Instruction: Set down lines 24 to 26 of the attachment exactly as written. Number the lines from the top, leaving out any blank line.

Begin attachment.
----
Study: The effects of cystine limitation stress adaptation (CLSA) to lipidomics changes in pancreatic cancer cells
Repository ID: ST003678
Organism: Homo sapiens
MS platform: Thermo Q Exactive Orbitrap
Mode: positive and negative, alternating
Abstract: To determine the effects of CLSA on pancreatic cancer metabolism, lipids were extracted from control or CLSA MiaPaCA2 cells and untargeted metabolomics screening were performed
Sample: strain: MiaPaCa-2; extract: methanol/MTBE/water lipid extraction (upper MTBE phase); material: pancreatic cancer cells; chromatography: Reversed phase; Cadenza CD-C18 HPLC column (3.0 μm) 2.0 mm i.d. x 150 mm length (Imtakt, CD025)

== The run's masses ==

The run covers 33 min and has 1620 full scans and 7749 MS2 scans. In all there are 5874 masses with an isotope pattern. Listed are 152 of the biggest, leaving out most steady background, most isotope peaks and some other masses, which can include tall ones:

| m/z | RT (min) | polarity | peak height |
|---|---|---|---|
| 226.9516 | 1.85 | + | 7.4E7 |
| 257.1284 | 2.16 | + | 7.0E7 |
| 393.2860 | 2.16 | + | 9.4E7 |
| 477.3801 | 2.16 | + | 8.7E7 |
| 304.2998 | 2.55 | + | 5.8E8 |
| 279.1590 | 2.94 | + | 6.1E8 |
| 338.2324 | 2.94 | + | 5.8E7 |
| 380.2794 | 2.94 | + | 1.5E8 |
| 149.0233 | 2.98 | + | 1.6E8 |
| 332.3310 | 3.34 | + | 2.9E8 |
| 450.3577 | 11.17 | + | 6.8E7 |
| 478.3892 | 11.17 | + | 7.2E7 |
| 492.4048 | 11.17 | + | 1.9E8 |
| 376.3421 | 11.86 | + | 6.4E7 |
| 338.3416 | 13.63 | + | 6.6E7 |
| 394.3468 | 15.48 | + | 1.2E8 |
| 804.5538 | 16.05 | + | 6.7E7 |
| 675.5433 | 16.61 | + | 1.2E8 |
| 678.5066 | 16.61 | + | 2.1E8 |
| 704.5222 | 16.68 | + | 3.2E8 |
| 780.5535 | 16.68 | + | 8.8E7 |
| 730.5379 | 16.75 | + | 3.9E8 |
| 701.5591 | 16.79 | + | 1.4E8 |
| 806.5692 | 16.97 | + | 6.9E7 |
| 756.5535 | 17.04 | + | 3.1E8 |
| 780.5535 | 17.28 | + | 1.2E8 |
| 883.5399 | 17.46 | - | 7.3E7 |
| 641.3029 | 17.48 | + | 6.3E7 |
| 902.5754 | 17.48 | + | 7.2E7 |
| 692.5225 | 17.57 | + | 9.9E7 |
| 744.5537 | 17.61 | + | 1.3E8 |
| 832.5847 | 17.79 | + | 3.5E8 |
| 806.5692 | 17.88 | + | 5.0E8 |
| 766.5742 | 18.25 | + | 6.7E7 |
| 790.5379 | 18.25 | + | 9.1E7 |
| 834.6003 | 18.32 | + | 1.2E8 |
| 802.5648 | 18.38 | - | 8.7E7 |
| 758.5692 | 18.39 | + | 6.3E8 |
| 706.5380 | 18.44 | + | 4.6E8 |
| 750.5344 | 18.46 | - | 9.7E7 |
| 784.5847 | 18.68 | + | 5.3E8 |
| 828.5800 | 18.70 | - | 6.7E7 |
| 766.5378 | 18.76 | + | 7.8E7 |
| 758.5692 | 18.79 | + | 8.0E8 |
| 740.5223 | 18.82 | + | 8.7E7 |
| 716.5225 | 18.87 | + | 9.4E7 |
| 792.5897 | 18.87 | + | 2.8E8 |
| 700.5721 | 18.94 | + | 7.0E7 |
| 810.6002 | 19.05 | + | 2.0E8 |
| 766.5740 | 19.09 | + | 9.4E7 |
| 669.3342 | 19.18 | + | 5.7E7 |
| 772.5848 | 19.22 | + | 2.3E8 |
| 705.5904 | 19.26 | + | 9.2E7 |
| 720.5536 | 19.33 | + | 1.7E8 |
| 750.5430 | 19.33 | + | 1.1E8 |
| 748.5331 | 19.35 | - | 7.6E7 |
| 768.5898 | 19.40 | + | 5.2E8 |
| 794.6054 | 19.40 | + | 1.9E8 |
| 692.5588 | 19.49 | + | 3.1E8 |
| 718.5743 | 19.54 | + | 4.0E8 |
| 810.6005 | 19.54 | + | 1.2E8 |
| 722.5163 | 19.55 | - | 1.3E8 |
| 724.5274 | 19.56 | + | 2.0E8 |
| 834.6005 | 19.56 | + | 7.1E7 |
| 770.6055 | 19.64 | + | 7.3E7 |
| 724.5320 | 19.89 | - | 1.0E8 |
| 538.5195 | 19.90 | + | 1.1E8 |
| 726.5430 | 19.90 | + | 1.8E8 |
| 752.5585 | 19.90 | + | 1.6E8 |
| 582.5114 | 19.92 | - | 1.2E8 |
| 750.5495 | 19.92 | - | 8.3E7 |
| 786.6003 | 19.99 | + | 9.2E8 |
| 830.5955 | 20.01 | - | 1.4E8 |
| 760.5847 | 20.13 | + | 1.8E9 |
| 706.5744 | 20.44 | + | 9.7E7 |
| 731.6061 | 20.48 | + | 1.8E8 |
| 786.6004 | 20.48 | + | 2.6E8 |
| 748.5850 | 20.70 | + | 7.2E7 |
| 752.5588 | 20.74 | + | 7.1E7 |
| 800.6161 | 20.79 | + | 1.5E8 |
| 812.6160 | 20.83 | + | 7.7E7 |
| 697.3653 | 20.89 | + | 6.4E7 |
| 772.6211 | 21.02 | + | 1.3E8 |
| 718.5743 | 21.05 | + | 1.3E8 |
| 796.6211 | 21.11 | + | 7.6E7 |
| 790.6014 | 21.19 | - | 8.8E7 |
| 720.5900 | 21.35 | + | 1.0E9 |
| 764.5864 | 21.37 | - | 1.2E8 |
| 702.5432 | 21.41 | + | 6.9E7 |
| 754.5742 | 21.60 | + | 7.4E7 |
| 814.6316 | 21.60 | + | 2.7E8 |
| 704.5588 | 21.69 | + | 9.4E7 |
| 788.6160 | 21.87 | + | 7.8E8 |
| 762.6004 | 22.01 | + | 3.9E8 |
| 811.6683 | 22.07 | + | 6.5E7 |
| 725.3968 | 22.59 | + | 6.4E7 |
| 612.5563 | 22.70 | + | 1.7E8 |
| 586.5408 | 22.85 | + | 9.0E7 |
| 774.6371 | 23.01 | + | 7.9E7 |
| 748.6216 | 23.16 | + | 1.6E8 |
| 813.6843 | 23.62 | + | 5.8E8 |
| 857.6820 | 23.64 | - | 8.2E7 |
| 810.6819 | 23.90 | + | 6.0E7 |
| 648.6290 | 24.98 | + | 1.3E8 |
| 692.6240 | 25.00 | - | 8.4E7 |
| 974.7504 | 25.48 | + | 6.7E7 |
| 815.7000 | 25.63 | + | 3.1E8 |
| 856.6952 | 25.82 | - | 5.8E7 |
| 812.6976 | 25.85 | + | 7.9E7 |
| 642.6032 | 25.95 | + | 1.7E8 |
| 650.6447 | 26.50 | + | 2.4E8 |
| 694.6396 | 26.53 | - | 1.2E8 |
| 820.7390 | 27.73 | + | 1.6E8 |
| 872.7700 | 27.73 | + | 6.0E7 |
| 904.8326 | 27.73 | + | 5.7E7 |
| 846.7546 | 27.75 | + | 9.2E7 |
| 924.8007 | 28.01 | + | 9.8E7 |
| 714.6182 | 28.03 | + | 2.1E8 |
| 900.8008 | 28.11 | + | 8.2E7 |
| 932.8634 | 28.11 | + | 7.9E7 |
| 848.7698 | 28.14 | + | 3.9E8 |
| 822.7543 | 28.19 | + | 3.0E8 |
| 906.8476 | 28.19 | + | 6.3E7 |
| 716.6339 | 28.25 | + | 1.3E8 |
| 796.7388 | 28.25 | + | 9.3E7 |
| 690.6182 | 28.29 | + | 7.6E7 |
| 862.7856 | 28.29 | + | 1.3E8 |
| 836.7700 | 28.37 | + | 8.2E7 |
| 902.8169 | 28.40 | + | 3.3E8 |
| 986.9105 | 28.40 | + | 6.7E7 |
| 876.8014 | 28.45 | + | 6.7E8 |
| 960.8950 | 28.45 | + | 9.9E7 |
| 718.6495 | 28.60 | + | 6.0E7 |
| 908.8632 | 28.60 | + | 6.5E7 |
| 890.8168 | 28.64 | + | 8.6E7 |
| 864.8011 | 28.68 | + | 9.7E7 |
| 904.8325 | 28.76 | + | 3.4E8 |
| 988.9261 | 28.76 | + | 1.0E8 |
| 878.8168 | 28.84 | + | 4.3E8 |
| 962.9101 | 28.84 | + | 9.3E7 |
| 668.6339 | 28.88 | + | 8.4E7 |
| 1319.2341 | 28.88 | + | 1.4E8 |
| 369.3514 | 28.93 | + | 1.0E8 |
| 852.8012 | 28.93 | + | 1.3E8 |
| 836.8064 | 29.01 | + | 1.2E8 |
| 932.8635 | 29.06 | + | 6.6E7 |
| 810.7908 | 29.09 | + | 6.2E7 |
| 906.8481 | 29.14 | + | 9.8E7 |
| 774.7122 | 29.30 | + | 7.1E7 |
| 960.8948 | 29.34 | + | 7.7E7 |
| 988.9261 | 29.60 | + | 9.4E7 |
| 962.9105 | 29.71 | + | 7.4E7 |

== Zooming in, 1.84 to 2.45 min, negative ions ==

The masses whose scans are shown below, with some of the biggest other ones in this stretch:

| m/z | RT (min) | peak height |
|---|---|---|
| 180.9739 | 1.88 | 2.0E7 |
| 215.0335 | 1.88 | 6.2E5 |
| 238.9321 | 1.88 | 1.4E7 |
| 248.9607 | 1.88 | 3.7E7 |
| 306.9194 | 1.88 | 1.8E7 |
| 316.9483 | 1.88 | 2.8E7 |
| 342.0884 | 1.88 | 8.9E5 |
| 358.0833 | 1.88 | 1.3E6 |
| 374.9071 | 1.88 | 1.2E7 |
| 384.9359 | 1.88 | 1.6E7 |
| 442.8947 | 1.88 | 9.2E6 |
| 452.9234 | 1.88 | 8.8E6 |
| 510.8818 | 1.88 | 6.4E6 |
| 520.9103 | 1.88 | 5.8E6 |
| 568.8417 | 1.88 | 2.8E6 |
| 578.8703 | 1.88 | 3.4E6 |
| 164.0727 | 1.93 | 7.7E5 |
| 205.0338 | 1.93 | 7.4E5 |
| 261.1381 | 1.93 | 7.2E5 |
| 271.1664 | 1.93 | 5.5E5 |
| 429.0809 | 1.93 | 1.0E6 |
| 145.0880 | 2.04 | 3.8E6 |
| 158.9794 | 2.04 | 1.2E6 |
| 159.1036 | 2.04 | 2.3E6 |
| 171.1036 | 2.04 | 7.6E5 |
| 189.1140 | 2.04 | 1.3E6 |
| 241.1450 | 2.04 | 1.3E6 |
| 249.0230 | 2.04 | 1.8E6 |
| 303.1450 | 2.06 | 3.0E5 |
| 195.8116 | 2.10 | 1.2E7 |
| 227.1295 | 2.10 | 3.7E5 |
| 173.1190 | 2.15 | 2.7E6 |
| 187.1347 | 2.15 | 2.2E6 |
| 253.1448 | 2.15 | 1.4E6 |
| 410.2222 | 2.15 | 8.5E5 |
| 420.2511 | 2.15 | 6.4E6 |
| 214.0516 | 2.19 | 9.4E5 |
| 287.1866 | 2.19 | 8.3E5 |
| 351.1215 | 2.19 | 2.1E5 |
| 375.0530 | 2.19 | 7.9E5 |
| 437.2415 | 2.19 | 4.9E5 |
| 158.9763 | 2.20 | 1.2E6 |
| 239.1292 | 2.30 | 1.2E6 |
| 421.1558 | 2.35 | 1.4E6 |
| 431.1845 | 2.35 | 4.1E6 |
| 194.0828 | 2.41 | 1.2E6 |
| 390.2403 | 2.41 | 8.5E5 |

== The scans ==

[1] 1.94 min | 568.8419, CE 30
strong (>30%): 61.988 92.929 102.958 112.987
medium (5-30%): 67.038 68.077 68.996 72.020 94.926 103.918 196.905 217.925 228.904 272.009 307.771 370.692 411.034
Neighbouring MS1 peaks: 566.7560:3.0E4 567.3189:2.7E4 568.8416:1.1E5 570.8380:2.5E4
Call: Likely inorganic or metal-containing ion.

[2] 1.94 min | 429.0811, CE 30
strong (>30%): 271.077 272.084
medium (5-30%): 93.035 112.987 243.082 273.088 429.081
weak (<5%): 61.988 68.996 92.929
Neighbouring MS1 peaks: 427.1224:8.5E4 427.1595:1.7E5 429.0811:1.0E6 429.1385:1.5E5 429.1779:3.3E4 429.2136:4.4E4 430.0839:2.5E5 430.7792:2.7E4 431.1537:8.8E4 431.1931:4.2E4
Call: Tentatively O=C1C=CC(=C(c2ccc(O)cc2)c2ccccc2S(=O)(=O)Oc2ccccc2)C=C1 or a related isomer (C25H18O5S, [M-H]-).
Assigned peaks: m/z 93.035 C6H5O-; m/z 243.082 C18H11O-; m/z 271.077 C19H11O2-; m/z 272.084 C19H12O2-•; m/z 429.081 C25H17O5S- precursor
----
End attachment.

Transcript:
| 492.4048 | 11.17 | + | 1.9E8 |
| 376.3421 | 11.86 | + | 6.4E7 |
| 338.3416 | 13.63 | + | 6.6E7 |